Fortunately, Naomi was a keen observer from an early age. She began writing in diaries at the age of nine years old. She continued until her death, and all the books are safely stored away. I used her words often while writing her story, then in 2001, published A Heart Traced In Sand, Reflections on a Daughter’s Struggle for Life. It won two awards and has touched the hearts of many.

Now, 19 years after the print edition, the digital edition is available. (Come to think of it, 19 is  appropriate . . . a sacred number and also marks her duration on earth.) The digital edition, $3.95, is accessible as an EPUB—readable on many devices, and also as a pdf. It includes many links that reveal special pictures and documents that are not included in the print version, $14.95.

EPUB introductory price of 3.95 with 30% going to Miracles From Maggie, a charity for families dealing with childhood cancer.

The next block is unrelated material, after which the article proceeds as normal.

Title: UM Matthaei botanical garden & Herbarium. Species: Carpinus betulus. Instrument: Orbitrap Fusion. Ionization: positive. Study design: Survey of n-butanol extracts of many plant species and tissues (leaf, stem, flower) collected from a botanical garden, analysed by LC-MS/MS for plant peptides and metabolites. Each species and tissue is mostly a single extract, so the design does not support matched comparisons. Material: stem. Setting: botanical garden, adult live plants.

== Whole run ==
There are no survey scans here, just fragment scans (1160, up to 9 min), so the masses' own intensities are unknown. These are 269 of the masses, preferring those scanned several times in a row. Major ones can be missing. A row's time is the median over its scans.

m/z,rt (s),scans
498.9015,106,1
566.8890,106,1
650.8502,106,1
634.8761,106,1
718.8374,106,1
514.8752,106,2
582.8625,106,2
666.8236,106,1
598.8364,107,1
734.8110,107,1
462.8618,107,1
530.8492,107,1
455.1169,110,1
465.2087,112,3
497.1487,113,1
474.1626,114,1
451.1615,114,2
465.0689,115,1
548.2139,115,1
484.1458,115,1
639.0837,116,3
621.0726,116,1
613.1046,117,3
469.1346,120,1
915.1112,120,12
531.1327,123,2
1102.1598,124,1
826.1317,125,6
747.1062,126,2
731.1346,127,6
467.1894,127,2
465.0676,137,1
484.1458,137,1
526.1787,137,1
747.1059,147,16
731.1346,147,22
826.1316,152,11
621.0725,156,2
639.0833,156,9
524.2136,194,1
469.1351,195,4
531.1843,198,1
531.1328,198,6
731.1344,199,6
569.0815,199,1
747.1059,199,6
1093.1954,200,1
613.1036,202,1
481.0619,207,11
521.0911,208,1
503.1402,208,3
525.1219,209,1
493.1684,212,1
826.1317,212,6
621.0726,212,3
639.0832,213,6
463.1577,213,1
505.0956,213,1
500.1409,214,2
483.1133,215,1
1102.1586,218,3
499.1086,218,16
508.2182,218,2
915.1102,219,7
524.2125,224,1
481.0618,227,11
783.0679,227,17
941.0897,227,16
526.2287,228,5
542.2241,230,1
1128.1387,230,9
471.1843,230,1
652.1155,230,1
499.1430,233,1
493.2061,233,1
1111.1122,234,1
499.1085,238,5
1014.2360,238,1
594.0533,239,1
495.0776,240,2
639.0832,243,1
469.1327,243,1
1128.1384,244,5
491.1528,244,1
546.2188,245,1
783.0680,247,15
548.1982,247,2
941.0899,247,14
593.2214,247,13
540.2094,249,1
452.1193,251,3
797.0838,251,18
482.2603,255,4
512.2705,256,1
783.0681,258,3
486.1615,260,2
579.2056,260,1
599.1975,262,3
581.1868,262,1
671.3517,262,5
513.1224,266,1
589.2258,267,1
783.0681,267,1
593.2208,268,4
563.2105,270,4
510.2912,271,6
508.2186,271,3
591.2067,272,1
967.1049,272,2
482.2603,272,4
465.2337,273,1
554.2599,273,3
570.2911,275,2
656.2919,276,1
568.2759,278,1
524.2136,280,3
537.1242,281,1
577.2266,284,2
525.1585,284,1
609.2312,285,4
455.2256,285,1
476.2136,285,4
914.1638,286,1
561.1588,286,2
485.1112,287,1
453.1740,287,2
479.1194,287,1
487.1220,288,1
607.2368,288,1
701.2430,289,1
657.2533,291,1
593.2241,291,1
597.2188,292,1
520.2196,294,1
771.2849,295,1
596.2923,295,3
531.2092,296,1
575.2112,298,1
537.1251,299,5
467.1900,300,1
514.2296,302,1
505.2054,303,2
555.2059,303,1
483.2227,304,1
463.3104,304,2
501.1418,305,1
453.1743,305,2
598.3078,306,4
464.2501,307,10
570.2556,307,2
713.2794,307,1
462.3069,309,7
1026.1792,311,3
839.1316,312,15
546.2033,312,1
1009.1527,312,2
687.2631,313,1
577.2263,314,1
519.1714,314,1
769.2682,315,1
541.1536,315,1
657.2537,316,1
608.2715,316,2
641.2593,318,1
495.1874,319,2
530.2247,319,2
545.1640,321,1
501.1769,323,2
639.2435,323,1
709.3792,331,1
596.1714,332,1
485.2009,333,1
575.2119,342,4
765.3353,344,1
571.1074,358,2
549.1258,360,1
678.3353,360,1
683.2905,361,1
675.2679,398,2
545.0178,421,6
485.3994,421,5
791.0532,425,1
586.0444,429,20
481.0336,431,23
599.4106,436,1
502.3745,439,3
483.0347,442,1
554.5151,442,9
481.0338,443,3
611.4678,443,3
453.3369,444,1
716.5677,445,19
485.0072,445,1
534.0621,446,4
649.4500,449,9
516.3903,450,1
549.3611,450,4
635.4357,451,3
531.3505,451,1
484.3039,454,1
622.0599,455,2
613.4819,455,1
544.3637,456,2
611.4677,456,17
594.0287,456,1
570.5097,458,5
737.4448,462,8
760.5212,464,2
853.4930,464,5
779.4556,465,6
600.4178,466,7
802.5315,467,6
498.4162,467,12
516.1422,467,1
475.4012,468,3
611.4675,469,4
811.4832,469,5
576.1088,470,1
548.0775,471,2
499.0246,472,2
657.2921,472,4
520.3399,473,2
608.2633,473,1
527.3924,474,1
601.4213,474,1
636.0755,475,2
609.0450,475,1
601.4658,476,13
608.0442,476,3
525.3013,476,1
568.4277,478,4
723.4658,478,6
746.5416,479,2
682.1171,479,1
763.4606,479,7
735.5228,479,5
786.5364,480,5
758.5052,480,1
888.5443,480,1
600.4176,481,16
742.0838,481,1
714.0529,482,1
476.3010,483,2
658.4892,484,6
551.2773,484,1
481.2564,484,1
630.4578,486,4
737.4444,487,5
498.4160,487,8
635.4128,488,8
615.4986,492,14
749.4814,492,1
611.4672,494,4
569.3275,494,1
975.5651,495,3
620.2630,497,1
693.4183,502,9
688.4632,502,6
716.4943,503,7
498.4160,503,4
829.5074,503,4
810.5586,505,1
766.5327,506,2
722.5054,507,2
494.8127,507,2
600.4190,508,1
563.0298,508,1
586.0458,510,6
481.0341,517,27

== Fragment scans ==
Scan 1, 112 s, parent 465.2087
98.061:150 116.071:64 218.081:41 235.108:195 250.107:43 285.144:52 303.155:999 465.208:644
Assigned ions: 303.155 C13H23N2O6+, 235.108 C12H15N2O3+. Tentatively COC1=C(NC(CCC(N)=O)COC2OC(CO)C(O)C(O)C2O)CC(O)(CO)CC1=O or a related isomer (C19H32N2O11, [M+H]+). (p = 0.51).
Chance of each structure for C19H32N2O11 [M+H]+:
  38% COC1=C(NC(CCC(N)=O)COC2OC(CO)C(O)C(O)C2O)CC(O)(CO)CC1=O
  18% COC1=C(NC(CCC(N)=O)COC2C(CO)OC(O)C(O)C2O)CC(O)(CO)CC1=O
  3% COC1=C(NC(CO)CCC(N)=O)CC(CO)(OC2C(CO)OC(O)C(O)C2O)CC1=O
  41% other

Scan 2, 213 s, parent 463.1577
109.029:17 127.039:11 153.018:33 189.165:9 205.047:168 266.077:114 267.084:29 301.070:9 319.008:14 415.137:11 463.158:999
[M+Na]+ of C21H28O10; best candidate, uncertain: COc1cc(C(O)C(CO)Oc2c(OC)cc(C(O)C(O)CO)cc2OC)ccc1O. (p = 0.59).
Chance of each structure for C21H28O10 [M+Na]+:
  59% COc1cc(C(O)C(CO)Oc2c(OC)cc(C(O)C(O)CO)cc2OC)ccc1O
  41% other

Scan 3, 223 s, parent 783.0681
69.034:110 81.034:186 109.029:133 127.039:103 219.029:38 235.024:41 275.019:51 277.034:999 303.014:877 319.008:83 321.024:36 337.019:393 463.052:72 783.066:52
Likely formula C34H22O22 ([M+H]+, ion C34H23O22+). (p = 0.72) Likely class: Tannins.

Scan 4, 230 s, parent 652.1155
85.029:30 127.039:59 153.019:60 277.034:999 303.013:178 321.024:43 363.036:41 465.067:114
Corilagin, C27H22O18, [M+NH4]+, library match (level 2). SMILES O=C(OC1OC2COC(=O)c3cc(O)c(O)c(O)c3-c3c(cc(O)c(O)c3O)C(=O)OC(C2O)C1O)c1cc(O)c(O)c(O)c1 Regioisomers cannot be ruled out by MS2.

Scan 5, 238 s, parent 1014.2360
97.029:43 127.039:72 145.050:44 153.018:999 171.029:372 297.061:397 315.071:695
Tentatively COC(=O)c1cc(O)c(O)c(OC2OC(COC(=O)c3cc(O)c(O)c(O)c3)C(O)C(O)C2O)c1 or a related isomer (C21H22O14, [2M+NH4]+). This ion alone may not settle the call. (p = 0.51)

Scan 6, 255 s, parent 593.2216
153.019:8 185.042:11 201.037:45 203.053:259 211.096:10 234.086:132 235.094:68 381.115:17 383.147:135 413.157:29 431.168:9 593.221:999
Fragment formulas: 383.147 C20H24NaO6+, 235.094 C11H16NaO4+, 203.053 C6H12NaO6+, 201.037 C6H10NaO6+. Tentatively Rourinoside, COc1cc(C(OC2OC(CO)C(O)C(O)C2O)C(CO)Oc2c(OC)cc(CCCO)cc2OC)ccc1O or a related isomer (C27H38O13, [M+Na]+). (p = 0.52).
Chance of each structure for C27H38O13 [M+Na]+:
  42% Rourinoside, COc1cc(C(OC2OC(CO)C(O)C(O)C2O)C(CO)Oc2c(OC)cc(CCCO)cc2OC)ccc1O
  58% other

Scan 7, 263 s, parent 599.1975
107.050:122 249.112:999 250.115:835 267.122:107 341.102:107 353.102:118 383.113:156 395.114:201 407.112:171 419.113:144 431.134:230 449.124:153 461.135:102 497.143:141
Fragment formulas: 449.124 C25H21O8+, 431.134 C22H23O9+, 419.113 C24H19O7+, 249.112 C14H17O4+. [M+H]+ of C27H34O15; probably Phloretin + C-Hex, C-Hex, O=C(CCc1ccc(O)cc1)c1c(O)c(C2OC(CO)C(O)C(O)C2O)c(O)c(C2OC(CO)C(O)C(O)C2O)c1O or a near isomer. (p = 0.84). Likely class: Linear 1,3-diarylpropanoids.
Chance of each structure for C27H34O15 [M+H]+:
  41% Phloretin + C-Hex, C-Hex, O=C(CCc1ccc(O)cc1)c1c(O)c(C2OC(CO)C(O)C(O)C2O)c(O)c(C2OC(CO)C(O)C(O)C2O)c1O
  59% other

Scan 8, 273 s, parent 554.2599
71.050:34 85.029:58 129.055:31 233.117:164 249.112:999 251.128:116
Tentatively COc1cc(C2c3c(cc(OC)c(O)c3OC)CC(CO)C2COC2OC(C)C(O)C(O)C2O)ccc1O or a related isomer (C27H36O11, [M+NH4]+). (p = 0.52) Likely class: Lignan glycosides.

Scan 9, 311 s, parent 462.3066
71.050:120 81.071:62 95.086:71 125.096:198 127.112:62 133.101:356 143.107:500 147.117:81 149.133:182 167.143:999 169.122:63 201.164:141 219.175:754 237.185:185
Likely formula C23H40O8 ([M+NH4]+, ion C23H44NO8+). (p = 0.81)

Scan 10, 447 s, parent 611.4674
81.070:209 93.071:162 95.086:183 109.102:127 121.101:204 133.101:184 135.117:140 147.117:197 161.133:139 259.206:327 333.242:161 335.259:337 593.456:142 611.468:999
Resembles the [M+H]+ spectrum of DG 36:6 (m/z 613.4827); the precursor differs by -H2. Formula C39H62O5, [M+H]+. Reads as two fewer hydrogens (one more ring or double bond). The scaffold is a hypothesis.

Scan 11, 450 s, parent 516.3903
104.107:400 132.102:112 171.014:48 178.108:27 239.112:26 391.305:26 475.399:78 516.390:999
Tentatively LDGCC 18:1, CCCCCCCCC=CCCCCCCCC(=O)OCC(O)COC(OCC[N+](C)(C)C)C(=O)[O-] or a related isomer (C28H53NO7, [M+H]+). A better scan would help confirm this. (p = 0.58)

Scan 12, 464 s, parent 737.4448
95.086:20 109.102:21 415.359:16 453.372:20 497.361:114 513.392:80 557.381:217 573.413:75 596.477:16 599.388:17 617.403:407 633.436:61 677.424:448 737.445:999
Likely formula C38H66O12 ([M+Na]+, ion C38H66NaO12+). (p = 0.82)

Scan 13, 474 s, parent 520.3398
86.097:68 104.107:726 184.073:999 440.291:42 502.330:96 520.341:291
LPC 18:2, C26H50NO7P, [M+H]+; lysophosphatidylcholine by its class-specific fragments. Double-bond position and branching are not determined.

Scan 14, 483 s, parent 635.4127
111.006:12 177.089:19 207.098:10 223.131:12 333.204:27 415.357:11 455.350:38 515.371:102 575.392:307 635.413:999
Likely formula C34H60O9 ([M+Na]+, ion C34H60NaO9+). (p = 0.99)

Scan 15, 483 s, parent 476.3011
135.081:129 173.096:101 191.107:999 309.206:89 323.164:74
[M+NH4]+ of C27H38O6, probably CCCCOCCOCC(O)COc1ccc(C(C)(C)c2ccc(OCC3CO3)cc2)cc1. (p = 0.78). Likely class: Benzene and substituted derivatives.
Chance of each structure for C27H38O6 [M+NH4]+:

Go to: A Heart Traced In Sand

Sunday, May 27, 2018

One Teardrop

Last night as I was meditating before bed, something unusual happened.

I am in Denver, Colorado for an art show. My hotel is quite comfortable and a block away from the festival grounds. Sitting on a couch in a dark room, I had been quieting my mind but had been thinking of various situations present in my life. One in particular has occupied my thoughts—the extreme conditions of an Egyptian family I am friends with. (See: Inshallah)

Strangely, as I sat still and upright, a teardrop formed in my right eye. Slowly my eye brimmed and the drop flowed down my cheek. I wondered where it came from.